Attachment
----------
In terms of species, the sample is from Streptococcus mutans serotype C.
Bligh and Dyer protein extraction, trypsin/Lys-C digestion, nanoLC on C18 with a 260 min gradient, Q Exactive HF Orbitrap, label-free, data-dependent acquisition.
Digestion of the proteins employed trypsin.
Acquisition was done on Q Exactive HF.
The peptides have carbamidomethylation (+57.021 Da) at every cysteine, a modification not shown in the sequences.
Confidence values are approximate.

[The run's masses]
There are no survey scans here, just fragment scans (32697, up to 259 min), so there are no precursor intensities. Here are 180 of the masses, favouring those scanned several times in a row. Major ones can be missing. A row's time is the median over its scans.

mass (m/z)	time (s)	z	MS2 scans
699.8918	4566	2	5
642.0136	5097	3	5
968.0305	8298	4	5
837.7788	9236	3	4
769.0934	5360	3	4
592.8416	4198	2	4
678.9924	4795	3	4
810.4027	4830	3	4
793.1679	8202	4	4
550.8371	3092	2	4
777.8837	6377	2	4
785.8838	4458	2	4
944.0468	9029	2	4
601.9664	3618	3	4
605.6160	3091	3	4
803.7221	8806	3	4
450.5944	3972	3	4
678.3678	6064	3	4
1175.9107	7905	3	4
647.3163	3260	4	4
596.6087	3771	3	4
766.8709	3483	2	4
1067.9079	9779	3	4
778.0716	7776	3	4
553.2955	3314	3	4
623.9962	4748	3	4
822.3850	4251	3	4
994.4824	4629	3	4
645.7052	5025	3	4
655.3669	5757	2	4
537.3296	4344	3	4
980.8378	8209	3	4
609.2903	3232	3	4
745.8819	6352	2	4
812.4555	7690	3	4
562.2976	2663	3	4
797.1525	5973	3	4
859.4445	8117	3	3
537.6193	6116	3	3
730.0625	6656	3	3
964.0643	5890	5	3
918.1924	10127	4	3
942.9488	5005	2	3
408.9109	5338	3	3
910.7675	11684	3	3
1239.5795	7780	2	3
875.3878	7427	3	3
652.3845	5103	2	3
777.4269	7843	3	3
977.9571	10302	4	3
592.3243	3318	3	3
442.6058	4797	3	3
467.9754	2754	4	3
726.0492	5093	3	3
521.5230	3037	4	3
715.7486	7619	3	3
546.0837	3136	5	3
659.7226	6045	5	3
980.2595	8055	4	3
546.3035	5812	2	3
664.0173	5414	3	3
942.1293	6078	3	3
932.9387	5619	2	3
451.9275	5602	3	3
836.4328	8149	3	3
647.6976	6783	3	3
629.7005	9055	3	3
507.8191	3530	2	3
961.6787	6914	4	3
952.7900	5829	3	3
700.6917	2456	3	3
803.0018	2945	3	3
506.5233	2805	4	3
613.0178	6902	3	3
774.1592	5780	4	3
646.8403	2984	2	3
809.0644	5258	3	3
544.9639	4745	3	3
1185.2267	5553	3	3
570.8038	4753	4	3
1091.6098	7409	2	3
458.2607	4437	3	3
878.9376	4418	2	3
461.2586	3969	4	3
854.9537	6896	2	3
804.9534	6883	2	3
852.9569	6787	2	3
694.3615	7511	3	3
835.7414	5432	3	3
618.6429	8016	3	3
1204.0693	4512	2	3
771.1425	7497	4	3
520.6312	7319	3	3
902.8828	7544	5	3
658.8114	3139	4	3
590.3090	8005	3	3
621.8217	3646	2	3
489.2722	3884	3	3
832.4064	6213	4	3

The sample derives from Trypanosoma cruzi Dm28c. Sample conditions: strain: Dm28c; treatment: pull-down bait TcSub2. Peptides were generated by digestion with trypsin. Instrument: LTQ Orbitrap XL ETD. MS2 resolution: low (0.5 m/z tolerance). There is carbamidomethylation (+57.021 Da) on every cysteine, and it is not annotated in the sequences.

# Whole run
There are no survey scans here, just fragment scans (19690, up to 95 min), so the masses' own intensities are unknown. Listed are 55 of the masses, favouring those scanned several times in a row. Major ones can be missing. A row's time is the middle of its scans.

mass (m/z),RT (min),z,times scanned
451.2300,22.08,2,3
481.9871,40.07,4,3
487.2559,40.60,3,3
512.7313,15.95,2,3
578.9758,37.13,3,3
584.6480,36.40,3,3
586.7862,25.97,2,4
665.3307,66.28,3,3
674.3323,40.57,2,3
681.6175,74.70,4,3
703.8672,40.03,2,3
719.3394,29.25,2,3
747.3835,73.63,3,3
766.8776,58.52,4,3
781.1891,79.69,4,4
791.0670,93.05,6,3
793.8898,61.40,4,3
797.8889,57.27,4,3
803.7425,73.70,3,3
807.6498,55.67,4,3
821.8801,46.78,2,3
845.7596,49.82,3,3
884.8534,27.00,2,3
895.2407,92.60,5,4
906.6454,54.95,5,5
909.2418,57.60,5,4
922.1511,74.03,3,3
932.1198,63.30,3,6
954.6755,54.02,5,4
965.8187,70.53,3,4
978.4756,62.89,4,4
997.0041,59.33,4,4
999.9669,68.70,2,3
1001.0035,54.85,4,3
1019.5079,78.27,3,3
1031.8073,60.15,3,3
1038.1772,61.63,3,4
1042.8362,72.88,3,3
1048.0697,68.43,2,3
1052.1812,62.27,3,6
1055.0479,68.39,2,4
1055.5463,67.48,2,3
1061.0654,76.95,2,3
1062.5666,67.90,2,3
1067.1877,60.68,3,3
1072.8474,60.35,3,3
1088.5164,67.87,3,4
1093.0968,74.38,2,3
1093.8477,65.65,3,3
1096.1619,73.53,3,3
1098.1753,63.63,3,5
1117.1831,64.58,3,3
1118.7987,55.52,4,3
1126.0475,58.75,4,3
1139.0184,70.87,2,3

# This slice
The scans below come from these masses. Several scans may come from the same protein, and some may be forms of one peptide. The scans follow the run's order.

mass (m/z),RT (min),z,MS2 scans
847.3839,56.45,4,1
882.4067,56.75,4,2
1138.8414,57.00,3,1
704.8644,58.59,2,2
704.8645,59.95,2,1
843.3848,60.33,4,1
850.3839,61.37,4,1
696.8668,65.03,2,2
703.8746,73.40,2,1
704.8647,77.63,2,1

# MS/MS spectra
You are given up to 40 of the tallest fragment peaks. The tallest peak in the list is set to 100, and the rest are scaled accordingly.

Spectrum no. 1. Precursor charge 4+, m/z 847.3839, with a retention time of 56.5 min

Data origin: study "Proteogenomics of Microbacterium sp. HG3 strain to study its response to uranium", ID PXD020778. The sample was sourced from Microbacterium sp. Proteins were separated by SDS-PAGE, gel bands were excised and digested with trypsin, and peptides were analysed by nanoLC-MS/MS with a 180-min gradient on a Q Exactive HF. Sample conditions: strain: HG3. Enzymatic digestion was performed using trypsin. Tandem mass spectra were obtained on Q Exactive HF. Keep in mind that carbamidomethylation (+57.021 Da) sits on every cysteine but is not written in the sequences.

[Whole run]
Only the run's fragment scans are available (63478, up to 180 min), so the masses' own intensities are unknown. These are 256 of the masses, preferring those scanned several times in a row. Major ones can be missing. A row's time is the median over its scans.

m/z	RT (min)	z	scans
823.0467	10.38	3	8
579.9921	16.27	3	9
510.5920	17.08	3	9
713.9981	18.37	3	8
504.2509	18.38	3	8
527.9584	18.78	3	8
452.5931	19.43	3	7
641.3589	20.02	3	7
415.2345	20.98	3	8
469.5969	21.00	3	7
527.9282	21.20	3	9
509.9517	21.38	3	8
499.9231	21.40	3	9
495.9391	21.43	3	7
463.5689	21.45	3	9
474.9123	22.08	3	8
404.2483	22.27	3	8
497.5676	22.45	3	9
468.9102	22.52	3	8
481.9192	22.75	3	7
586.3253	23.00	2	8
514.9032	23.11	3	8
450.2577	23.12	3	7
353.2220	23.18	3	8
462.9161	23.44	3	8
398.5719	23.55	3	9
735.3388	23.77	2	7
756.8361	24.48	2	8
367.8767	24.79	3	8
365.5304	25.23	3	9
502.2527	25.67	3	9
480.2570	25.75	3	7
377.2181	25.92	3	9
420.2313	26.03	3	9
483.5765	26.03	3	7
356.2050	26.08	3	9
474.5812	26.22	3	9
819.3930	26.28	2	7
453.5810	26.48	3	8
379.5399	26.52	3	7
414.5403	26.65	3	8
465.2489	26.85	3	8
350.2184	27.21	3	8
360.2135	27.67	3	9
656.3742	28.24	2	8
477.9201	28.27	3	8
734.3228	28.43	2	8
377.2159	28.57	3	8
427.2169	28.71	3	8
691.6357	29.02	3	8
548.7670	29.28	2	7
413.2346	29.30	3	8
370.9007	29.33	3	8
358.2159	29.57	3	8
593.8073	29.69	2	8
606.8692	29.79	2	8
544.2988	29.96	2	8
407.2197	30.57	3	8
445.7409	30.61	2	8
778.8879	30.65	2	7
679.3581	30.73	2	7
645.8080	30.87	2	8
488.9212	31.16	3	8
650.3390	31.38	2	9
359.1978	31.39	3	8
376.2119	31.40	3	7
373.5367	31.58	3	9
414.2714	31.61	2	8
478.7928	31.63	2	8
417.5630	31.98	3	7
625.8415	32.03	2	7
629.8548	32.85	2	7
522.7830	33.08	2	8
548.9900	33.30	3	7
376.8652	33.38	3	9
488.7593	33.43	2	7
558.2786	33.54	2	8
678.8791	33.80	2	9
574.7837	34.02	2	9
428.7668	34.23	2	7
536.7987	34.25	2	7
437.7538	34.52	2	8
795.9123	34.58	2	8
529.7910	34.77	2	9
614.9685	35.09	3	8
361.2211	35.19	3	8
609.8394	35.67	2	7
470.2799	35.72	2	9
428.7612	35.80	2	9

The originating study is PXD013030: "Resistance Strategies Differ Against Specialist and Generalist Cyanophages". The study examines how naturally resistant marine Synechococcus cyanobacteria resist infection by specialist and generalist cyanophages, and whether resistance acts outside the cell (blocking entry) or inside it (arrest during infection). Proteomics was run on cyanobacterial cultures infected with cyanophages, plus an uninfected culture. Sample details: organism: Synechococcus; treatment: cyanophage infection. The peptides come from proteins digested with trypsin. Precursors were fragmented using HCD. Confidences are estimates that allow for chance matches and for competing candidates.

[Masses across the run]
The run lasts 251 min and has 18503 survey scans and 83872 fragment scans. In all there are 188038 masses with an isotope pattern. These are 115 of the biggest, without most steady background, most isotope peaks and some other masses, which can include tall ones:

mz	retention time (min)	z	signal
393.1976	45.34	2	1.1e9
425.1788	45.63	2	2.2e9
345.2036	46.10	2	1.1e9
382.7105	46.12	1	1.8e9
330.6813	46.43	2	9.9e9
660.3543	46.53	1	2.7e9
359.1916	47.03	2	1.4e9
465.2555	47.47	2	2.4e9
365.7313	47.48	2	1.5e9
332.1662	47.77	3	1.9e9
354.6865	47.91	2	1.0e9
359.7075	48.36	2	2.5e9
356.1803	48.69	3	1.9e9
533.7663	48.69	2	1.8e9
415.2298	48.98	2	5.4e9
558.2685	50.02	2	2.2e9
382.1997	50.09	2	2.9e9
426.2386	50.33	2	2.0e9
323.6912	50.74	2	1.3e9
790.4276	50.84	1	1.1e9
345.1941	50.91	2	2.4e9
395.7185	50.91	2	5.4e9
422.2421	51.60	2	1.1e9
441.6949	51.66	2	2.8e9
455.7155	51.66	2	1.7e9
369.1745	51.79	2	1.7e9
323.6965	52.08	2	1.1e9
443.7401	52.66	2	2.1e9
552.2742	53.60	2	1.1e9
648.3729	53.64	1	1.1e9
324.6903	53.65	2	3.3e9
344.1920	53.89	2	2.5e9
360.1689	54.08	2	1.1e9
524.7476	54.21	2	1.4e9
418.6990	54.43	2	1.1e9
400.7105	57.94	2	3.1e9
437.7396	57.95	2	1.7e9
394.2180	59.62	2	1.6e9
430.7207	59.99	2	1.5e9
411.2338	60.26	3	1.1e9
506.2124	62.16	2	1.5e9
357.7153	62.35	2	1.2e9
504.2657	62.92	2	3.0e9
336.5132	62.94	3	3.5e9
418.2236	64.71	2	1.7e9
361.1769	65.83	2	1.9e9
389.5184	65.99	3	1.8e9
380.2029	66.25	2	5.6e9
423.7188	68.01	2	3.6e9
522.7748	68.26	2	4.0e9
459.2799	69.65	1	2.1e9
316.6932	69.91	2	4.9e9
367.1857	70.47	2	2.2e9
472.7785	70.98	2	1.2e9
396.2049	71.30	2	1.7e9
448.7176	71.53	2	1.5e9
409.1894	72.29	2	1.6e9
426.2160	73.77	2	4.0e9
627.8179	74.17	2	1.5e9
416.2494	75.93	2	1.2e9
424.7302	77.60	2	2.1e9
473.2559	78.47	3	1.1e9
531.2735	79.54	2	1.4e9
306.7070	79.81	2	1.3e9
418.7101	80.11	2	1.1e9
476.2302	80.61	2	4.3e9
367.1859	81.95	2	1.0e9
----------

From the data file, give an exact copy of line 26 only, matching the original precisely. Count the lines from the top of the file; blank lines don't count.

450.5944	3972	3	4